The State Education Commissioner, Deborah Gist, authorized the Central Falls School Superintendent, Francis Gallo, to turn the failed high school around. Gallo asked the teachers union to agree to extending the school day by 25 minutes. She also asked that teachers spend some time tutoring students before and after classes, eat lunch with them once a week, undergo more rigorous evaluations, attend a weekly after school planning meeting, and take two weeks of training each summer. She offered them $30 per hour for 90 minutes of after school planning time a week and for the 2 weeks of summer training.
The teachers union wanted $90/hr. for the extra work. They did not get that, so they refused the offer, knowing that the School Superintendent would have to fire the teachers, administrators, and assistants of the high school staff if they refused her offer. Francis Gallo did just that.
Someone earning about $75,000 per year while working about three-quarters of the year is making money at about a $100,000 a year rate. Surely one should expect such a person to be a professional. Or viewed from another angle, surely one should expect a teacher to be a professional. I cannot figure out why a professional needs a union, which will always require its members to behave in an unprofessional manner appropriate to at best semiskilled workers. In any case, a professional teacher ought to be appalled at the degree of educational failure at Central Falls High School and should feel duty-bound out of professional pride to undertake the additional work needed to actually teach its students. Possibly, the students are unreachable. If a professional teacher were to conclude this, then that teacher would move to another school where the students are teachable. But, to be happy drawing a high school teaching salary of $75,000 per year and not being able to graduate as many as 50% of the students, that is despicable. The fired teachers surely deserved to be fired and apparently should have been fired long ago.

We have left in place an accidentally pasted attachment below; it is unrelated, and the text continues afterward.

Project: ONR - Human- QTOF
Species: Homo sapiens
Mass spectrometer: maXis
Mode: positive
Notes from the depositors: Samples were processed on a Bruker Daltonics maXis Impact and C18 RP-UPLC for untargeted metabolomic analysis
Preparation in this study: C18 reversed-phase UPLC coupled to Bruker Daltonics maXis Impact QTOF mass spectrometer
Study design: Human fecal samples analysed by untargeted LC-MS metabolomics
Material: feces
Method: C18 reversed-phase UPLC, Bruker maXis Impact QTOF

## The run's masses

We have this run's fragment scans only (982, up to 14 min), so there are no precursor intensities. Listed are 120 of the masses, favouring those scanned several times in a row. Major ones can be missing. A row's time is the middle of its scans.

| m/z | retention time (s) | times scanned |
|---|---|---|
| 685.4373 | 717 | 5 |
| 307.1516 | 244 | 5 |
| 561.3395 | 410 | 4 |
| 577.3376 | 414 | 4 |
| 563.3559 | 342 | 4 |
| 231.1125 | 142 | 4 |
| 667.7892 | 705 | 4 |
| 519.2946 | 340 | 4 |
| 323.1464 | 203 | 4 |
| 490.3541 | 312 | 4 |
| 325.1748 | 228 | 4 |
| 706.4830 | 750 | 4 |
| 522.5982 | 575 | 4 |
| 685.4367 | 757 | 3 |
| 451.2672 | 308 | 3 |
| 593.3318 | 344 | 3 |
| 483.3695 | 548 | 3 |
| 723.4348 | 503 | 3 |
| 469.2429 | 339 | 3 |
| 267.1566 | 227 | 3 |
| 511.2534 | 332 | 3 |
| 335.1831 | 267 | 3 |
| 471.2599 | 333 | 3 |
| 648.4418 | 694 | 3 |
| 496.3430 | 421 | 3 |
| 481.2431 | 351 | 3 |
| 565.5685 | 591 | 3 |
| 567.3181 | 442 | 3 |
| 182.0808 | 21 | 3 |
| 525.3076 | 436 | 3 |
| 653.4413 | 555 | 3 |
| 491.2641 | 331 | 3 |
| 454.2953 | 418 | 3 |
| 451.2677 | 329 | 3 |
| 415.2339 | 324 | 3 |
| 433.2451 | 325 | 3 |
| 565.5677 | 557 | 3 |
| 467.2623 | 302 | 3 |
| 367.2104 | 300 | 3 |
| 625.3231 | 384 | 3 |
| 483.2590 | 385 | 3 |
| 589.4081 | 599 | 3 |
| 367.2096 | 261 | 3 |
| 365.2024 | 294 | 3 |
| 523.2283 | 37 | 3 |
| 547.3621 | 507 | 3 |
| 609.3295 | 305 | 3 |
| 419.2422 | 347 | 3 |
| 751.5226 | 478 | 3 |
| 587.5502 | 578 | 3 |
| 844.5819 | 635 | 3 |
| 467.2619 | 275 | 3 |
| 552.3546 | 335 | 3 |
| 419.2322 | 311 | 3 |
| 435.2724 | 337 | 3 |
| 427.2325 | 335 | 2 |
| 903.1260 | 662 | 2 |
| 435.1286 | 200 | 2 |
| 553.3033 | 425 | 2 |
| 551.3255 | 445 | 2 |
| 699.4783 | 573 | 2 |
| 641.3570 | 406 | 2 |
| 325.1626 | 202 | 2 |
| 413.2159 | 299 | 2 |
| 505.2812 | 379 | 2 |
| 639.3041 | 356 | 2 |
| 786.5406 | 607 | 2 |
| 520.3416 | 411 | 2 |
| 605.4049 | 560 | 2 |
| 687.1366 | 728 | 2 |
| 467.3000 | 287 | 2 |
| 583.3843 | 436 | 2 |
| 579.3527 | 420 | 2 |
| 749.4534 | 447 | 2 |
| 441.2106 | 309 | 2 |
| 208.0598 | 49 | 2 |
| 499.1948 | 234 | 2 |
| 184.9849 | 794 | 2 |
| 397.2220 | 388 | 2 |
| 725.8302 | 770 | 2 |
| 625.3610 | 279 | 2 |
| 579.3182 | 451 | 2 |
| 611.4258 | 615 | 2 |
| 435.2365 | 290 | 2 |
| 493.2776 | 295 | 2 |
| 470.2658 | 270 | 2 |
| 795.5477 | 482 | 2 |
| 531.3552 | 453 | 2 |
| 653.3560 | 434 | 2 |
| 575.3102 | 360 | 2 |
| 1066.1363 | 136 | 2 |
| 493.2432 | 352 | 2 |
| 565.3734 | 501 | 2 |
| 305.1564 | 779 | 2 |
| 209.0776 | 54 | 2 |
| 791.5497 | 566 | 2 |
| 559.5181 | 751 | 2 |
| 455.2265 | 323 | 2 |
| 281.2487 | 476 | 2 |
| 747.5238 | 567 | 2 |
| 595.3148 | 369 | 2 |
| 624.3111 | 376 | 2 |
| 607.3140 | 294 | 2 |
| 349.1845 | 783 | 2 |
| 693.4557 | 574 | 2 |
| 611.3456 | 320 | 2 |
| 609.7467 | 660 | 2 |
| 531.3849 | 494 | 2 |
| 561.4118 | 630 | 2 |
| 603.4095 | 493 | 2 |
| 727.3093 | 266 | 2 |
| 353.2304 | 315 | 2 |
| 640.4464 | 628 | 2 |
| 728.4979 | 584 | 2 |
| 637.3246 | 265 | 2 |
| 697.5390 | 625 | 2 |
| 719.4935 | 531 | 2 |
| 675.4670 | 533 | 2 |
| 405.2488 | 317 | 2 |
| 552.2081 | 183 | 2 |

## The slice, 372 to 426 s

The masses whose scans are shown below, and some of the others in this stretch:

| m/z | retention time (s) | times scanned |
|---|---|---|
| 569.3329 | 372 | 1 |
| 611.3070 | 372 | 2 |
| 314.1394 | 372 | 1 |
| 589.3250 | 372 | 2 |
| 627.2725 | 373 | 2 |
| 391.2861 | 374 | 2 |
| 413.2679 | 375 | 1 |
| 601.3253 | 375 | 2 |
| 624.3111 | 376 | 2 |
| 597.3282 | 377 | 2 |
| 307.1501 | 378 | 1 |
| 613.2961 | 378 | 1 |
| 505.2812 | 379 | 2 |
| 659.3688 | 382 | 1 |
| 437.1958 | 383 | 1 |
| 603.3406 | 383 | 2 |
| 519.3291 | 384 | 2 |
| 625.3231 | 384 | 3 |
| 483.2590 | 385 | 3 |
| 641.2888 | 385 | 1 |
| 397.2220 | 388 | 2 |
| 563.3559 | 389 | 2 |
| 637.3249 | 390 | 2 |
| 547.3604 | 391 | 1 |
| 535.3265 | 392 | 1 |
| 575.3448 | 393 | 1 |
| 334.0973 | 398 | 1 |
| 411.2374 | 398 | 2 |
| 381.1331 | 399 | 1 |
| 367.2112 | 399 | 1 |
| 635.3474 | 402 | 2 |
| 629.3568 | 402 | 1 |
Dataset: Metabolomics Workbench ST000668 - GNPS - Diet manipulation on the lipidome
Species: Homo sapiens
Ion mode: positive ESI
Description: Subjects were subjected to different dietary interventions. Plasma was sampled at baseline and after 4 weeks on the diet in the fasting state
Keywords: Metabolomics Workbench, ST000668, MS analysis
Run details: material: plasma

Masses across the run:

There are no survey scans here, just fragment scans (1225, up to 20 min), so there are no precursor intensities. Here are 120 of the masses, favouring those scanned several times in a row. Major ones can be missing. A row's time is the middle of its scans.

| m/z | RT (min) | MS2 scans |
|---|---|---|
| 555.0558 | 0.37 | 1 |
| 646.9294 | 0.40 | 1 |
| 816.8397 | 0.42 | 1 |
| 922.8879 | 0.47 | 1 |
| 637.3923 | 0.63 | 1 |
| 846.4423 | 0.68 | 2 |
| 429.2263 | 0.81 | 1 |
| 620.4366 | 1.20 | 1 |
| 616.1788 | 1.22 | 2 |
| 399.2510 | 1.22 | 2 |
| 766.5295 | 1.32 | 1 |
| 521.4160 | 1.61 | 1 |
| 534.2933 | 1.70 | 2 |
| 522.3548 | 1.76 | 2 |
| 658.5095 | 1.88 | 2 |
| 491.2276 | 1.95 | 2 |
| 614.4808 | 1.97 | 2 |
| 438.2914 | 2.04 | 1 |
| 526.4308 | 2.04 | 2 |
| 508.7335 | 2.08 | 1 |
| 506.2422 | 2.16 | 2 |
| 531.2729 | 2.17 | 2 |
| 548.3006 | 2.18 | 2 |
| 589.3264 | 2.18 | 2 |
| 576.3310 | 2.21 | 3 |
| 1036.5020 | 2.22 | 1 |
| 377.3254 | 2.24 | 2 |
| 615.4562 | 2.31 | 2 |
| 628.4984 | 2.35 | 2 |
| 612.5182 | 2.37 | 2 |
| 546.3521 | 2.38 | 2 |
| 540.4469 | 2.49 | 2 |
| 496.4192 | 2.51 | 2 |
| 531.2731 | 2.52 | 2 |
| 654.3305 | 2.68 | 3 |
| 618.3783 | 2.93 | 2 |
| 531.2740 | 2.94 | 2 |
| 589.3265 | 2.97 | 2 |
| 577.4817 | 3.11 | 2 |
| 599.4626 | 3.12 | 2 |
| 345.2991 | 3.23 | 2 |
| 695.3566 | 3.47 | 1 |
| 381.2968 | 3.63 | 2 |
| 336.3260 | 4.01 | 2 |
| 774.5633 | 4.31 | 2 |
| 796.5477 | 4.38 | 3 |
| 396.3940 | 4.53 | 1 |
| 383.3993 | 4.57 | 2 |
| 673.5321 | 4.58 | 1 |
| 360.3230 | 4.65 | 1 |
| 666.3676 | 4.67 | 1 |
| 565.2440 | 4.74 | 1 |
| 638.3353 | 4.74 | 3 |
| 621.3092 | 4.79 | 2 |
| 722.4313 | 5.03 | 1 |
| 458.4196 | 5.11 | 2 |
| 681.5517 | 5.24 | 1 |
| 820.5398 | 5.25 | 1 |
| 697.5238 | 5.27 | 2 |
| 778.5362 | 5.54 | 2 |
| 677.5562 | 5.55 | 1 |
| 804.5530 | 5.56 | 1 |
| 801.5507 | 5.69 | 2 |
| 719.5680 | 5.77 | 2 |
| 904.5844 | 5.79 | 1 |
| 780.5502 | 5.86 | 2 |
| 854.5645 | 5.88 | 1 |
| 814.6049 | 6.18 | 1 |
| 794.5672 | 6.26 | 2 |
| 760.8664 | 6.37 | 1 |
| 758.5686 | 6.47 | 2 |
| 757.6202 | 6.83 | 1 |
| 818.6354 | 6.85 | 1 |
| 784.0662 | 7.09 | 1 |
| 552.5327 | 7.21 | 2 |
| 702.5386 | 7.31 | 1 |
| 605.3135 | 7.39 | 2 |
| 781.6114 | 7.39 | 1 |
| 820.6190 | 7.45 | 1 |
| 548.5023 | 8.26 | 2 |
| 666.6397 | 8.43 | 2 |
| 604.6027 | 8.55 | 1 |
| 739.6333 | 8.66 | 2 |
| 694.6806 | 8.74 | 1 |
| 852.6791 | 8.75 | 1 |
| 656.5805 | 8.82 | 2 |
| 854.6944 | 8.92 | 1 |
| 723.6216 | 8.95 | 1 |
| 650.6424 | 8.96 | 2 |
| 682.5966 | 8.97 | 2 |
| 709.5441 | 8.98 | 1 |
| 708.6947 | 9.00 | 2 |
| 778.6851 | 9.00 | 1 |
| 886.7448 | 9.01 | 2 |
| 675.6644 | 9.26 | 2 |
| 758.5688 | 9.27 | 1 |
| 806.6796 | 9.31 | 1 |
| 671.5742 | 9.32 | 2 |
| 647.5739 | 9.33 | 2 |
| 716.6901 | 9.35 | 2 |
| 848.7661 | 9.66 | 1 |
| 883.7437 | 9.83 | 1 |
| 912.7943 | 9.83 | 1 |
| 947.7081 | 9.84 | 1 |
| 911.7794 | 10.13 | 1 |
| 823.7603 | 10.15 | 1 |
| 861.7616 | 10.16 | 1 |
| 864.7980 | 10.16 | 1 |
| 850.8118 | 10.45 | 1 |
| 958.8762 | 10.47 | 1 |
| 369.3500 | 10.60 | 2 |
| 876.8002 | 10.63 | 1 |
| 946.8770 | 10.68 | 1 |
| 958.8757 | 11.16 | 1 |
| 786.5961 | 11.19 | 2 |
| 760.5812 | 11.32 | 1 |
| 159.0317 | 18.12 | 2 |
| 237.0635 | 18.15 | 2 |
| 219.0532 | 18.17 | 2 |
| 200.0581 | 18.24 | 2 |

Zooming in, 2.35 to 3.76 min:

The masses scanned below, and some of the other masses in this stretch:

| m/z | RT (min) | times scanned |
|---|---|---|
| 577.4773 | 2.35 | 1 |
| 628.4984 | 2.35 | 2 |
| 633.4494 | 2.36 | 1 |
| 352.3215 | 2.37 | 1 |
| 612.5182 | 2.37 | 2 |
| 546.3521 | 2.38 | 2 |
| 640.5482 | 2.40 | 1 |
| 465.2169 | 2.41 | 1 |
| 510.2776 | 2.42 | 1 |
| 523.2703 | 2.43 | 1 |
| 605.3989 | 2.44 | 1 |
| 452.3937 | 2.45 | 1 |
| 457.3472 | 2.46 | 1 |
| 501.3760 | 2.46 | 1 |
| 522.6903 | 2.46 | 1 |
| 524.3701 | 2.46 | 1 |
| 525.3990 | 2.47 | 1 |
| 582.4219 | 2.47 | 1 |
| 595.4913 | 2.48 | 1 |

Unfortunately, Central Falls will fill the public school with more teachers and attempt to continue public education. They may do better, but public education is always a failure. Its internal contradictions are numerous:
- One of the chief lessons of history is that government must be highly limited, but government will not properly teach this in a government-run school. This is an inherent conflict-of-interest.
- The central purpose of education is that children should learn to think rationally and independently. Government does not want this to be the case: it wants docile followers, so we have another conflict-of-interest.
- The study of ethics is central to education, but ethical ideas are commonly a bone of contention among Americans to such an extent that government-run schools will not allow genuine ethical discussions because they may become "confrontational" and may bring in religious ideas.
- Political issues must be discussed, but political viewpoints either rest on limited government or with extended government they must rest on imposing ethical ideas upon the citizens under threat of force. Again, there is confrontation and the introduction of religious ideas, if powerful government is advocated, as the government always wishes it to be.
- The government cannot resist using the government-run schools as propaganda mills designed to mold its future voters into the beliefs the government wants them to have.
- The government cannot resist advocating ideas of class warfare and racial and sexual victimhood, since these ideas give the government many excuses to expand its powers.